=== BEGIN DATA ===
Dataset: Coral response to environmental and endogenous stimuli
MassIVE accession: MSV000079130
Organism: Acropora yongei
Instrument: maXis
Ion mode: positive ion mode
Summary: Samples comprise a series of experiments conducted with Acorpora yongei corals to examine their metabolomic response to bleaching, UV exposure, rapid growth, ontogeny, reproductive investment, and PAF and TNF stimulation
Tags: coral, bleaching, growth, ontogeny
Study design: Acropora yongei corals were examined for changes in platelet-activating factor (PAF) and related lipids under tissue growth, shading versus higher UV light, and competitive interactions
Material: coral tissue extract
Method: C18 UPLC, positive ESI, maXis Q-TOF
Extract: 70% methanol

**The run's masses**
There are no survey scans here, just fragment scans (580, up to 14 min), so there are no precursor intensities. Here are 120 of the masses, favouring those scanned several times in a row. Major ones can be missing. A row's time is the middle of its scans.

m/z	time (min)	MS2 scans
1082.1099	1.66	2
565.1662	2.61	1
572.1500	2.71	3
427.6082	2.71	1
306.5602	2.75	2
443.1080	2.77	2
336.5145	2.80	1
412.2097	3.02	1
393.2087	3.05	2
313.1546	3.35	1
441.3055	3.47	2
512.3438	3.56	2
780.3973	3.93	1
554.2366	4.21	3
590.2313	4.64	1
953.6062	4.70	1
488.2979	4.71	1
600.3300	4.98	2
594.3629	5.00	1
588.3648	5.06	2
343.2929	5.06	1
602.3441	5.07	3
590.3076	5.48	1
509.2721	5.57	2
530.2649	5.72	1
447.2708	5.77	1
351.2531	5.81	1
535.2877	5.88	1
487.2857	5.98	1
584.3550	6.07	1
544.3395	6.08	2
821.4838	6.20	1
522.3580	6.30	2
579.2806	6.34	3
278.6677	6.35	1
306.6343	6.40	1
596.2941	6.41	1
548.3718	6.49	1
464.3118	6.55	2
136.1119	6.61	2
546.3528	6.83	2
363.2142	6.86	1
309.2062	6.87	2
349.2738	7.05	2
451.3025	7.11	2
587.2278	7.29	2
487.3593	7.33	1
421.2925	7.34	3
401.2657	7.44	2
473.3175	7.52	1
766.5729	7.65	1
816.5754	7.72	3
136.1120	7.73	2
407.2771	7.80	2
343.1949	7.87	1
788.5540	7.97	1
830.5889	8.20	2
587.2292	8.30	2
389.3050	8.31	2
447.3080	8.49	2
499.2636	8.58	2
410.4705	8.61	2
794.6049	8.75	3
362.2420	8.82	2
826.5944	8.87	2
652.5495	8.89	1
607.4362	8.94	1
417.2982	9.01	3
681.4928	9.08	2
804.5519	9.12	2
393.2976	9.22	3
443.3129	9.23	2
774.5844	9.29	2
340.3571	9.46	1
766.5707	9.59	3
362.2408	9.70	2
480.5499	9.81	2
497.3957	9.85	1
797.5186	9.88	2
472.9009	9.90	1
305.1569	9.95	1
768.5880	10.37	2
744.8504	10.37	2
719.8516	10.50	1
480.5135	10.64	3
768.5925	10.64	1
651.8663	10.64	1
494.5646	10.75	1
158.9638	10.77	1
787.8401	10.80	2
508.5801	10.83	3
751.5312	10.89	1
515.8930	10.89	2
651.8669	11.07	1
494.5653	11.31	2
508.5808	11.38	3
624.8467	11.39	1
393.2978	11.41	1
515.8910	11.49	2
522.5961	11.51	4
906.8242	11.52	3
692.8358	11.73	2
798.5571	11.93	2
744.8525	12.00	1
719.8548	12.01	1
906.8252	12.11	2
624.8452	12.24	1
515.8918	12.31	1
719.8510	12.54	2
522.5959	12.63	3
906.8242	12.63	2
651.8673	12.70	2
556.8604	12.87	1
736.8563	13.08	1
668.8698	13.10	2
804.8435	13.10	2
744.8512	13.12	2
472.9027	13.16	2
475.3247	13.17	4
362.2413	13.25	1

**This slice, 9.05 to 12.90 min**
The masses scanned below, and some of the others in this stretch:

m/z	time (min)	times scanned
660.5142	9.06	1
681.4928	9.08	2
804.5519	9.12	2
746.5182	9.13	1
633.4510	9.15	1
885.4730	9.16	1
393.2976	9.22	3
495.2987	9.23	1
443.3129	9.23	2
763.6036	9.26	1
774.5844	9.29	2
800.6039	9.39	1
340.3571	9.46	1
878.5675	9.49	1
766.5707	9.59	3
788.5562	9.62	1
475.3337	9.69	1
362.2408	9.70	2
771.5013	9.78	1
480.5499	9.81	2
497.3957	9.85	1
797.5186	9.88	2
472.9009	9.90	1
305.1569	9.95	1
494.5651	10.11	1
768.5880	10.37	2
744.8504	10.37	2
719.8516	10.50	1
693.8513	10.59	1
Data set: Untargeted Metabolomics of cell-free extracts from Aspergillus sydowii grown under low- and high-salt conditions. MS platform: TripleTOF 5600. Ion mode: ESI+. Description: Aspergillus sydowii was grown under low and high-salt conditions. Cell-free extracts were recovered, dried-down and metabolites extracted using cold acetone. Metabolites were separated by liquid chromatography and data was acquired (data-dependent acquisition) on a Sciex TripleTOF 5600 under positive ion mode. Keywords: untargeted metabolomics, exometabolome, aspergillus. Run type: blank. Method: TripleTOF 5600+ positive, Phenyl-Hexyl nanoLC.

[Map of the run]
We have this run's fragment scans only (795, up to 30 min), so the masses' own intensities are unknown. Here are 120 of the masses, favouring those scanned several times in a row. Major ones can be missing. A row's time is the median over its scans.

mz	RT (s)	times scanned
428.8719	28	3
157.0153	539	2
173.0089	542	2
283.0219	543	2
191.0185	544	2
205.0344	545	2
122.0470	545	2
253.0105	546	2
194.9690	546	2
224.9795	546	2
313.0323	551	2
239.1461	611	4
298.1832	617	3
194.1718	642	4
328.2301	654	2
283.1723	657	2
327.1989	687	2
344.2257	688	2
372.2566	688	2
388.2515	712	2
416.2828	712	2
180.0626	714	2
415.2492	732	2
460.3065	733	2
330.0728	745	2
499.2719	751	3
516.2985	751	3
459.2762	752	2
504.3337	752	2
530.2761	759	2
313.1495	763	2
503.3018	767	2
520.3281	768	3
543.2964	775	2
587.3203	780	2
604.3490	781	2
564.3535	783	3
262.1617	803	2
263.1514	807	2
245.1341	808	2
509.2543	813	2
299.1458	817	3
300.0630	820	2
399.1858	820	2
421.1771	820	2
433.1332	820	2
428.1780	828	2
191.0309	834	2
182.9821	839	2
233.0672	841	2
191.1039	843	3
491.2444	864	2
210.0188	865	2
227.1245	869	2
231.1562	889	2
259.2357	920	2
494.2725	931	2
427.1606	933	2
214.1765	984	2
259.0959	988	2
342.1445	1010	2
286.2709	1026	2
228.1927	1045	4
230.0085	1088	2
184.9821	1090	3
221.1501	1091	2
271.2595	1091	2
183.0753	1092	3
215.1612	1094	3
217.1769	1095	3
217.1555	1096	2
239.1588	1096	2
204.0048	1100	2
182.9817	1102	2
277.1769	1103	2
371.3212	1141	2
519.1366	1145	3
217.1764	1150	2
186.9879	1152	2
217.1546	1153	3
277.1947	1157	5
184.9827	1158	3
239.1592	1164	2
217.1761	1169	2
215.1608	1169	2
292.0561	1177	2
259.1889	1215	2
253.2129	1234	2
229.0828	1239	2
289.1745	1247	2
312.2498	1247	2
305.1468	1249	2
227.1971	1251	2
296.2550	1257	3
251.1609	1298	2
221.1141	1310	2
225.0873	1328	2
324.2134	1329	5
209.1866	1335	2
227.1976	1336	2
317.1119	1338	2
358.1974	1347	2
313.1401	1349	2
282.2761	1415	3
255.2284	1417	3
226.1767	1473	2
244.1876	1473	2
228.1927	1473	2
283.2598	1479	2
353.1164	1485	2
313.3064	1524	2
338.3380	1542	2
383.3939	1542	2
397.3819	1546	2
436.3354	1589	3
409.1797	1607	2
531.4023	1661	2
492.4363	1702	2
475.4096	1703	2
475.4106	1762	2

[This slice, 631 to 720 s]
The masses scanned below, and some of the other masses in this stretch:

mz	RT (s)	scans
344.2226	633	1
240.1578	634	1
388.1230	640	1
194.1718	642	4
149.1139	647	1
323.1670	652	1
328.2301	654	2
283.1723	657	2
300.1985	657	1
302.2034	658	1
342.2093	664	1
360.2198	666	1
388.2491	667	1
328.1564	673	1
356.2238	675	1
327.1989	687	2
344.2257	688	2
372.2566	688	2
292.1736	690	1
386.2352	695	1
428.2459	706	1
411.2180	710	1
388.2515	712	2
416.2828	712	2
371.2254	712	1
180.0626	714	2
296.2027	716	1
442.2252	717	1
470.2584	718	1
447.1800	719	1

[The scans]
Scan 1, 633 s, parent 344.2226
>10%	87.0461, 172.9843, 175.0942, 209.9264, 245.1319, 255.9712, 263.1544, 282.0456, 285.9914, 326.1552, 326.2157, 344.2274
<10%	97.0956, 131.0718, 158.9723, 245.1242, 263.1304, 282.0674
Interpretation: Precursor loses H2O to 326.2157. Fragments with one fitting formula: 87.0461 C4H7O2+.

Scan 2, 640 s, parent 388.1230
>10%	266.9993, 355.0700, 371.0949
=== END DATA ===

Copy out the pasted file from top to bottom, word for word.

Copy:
Dataset: Coral response to environmental and endogenous stimuli
MassIVE accession: MSV000079130
Organism: Acropora yongei
Instrument: maXis
Ion mode: positive ion mode
Summary: Samples comprise a series of experiments conducted with Acorpora yongei corals to examine their metabolomic response to bleaching, UV exposure, rapid growth, ontogeny, reproductive investment, and PAF and TNF stimulation
Tags: coral, bleaching, growth, ontogeny
Study design: Acropora yongei corals were examined for changes in platelet-activating factor (PAF) and related lipids under tissue growth, shading versus higher UV light, and competitive interactions
Material: coral tissue extract
Method: C18 UPLC, positive ESI, maXis Q-TOF
Extract: 70% methanol

**The run's masses**
There are no survey scans here, just fragment scans (580, up to 14 min), so there are no precursor intensities. Here are 120 of the masses, favouring those scanned several times in a row. Major ones can be missing. A row's time is the middle of its scans.

m/z	time (min)	MS2 scans
1082.1099	1.66	2
565.1662	2.61	1
572.1500	2.71	3
427.6082	2.71	1
306.5602	2.75	2
443.1080	2.77	2
336.5145	2.80	1
412.2097	3.02	1
393.2087	3.05	2
313.1546	3.35	1
441.3055	3.47	2
512.3438	3.56	2
780.3973	3.93	1
554.2366	4.21	3
590.2313	4.64	1
953.6062	4.70	1
488.2979	4.71	1
600.3300	4.98	2
594.3629	5.00	1
588.3648	5.06	2
343.2929	5.06	1
602.3441	5.07	3
590.3076	5.48	1
509.2721	5.57	2
530.2649	5.72	1
447.2708	5.77	1
351.2531	5.81	1
535.2877	5.88	1
487.2857	5.98	1
584.3550	6.07	1
544.3395	6.08	2
821.4838	6.20	1
522.3580	6.30	2
579.2806	6.34	3
278.6677	6.35	1
306.6343	6.40	1
596.2941	6.41	1
548.3718	6.49	1
464.3118	6.55	2
136.1119	6.61	2
546.3528	6.83	2
363.2142	6.86	1
309.2062	6.87	2
349.2738	7.05	2
451.3025	7.11	2
587.2278	7.29	2
487.3593	7.33	1
421.2925	7.34	3
401.2657	7.44	2
473.3175	7.52	1
766.5729	7.65	1
816.5754	7.72	3
136.1120	7.73	2
407.2771	7.80	2
343.1949	7.87	1
788.5540	7.97	1
830.5889	8.20	2
587.2292	8.30	2
389.3050	8.31	2
447.3080	8.49	2
499.2636	8.58	2
410.4705	8.61	2
794.6049	8.75	3
362.2420	8.82	2
826.5944	8.87	2
652.5495	8.89	1
607.4362	8.94	1
417.2982	9.01	3
681.4928	9.08	2
804.5519	9.12	2
393.2976	9.22	3
443.3129	9.23	2
774.5844	9.29	2
340.3571	9.46	1
766.5707	9.59	3
362.2408	9.70	2
480.5499	9.81	2
497.3957	9.85	1
797.5186	9.88	2
472.9009	9.90	1
305.1569	9.95	1
768.5880	10.37	2
744.8504	10.37	2
719.8516	10.50	1
480.5135	10.64	3
768.5925	10.64	1
651.8663	10.64	1
494.5646	10.75	1
158.9638	10.77	1
787.8401	10.80	2
508.5801	10.83	3
751.5312	10.89	1
515.8930	10.89	2
651.8669	11.07	1
494.5653	11.31	2
508.5808	11.38	3
624.8467	11.39	1
393.2978	11.41	1
515.8910	11.49	2
522.5961	11.51	4
906.8242	11.52	3
692.8358	11.73	2
798.5571	11.93	2
744.8525	12.00	1
719.8548	12.01	1
906.8252	12.11	2
624.8452	12.24	1
515.8918	12.31	1
719.8510	12.54	2
522.5959	12.63	3
906.8242	12.63	2
651.8673	12.70	2
556.8604	12.87	1
736.8563	13.08	1
668.8698	13.10	2
804.8435	13.10	2
744.8512	13.12	2
472.9027	13.16	2
475.3247	13.17	4
362.2413	13.25	1

**This slice, 9.05 to 12.90 min**
The masses scanned below, and some of the others in this stretch:

m/z	time (min)	times scanned
660.5142	9.06	1
681.4928	9.08	2
804.5519	9.12	2
746.5182	9.13	1
633.4510	9.15	1
885.4730	9.16	1
393.2976	9.22	3
495.2987	9.23	1
443.3129	9.23	2
763.6036	9.26	1
774.5844	9.29	2
800.6039	9.39	1
340.3571	9.46	1
878.5675	9.49	1
766.5707	9.59	3
788.5562	9.62	1
475.3337	9.69	1
362.2408	9.70	2
771.5013	9.78	1
480.5499	9.81	2
497.3957	9.85	1
797.5186	9.88	2
472.9009	9.90	1
305.1569	9.95	1
494.5651	10.11	1
768.5880	10.37	2
744.8504	10.37	2
719.8516	10.50	1
693.8513	10.59	1
Data set: Untargeted Metabolomics of cell-free extracts from Aspergillus sydowii grown under low- and high-salt conditions. MS platform: TripleTOF 5600. Ion mode: ESI+. Description: Aspergillus sydowii was grown under low and high-salt conditions. Cell-free extracts were recovered, dried-down and metabolites extracted using cold acetone. Metabolites were separated by liquid chromatography and data was acquired (data-dependent acquisition) on a Sciex TripleTOF 5600 under positive ion mode. Keywords: untargeted metabolomics, exometabolome, aspergillus. Run type: blank. Method: TripleTOF 5600+ positive, Phenyl-Hexyl nanoLC.

[Map of the run]
We have this run's fragment scans only (795, up to 30 min), so the masses' own intensities are unknown. Here are 120 of the masses, favouring those scanned several times in a row. Major ones can be missing. A row's time is the median over its scans.

mz	RT (s)	times scanned
428.8719	28	3
157.0153	539	2
173.0089	542	2
283.0219	543	2
191.0185	544	2
205.0344	545	2
122.0470	545	2
253.0105	546	2
194.9690	546	2
224.9795	546	2
313.0323	551	2
239.1461	611	4
298.1832	617	3
194.1718	642	4
328.2301	654	2
283.1723	657	2
327.1989	687	2
344.2257	688	2
372.2566	688	2
388.2515	712	2
416.2828	712	2
180.0626	714	2
415.2492	732	2
460.3065	733	2
330.0728	745	2
499.2719	751	3
516.2985	751	3
459.2762	752	2
504.3337	752	2
530.2761	759	2
313.1495	763	2
503.3018	767	2
520.3281	768	3
543.2964	775	2
587.3203	780	2
604.3490	781	2
564.3535	783	3
262.1617	803	2
263.1514	807	2
245.1341	808	2
509.2543	813	2
299.1458	817	3
300.0630	820	2
399.1858	820	2
421.1771	820	2
433.1332	820	2
428.1780	828	2
191.0309	834	2
182.9821	839	2
233.0672	841	2
191.1039	843	3
491.2444	864	2
210.0188	865	2
227.1245	869	2
231.1562	889	2
259.2357	920	2
494.2725	931	2
427.1606	933	2
214.1765	984	2
259.0959	988	2
342.1445	1010	2
286.2709	1026	2
228.1927	1045	4
230.0085	1088	2
184.9821	1090	3
221.1501	1091	2
271.2595	1091	2
183.0753	1092	3
215.1612	1094	3
217.1769	1095	3
217.1555	1096	2
239.1588	1096	2
204.0048	1100	2
182.9817	1102	2
277.1769	1103	2
371.3212	1141	2
519.1366	1145	3
217.1764	1150	2
186.9879	1152	2
217.1546	1153	3
277.1947	1157	5
184.9827	1158	3
239.1592	1164	2
217.1761	1169	2
215.1608	1169	2
292.0561	1177	2
259.1889	1215	2
253.2129	1234	2
229.0828	1239	2
289.1745	1247	2
312.2498	1247	2
305.1468	1249	2
227.1971	1251	2
296.2550	1257	3
251.1609	1298	2
221.1141	1310	2
225.0873	1328	2
324.2134	1329	5
209.1866	1335	2
227.1976	1336	2
317.1119	1338	2
358.1974	1347	2
313.1401	1349	2
282.2761	1415	3
255.2284	1417	3
226.1767	1473	2
244.1876	1473	2
228.1927	1473	2
283.2598	1479	2
353.1164	1485	2
313.3064	1524	2
338.3380	1542	2
383.3939	1542	2
397.3819	1546	2
436.3354	1589	3
409.1797	1607	2
531.4023	1661	2
492.4363	1702	2
475.4096	1703	2
475.4106	1762	2

[This slice, 631 to 720 s]
The masses scanned below, and some of the other masses in this stretch:

mz	RT (s)	scans
344.2226	633	1
240.1578	634	1
388.1230	640	1
194.1718	642	4
149.1139	647	1
323.1670	652	1
328.2301	654	2
283.1723	657	2
300.1985	657	1
302.2034	658	1
342.2093	664	1
360.2198	666	1
388.2491	667	1
328.1564	673	1
356.2238	675	1
327.1989	687	2
344.2257	688	2
372.2566	688	2
292.1736	690	1
386.2352	695	1
428.2459	706	1
411.2180	710	1
388.2515	712	2
416.2828	712	2
371.2254	712	1
180.0626	714	2
296.2027	716	1
442.2252	717	1
470.2584	718	1
447.1800	719	1

[The scans]
Scan 1, 633 s, parent 344.2226
>10%	87.0461, 172.9843, 175.0942, 209.9264, 245.1319, 255.9712, 263.1544, 282.0456, 285.9914, 326.1552, 326.2157, 344.2274
<10%	97.0956, 131.0718, 158.9723, 245.1242, 263.1304, 282.0674
Interpretation: Precursor loses H2O to 326.2157. Fragments with one fitting formula: 87.0461 C4H7O2+.

Scan 2, 640 s, parent 388.1230
>10%	266.9993, 355.0700, 371.0949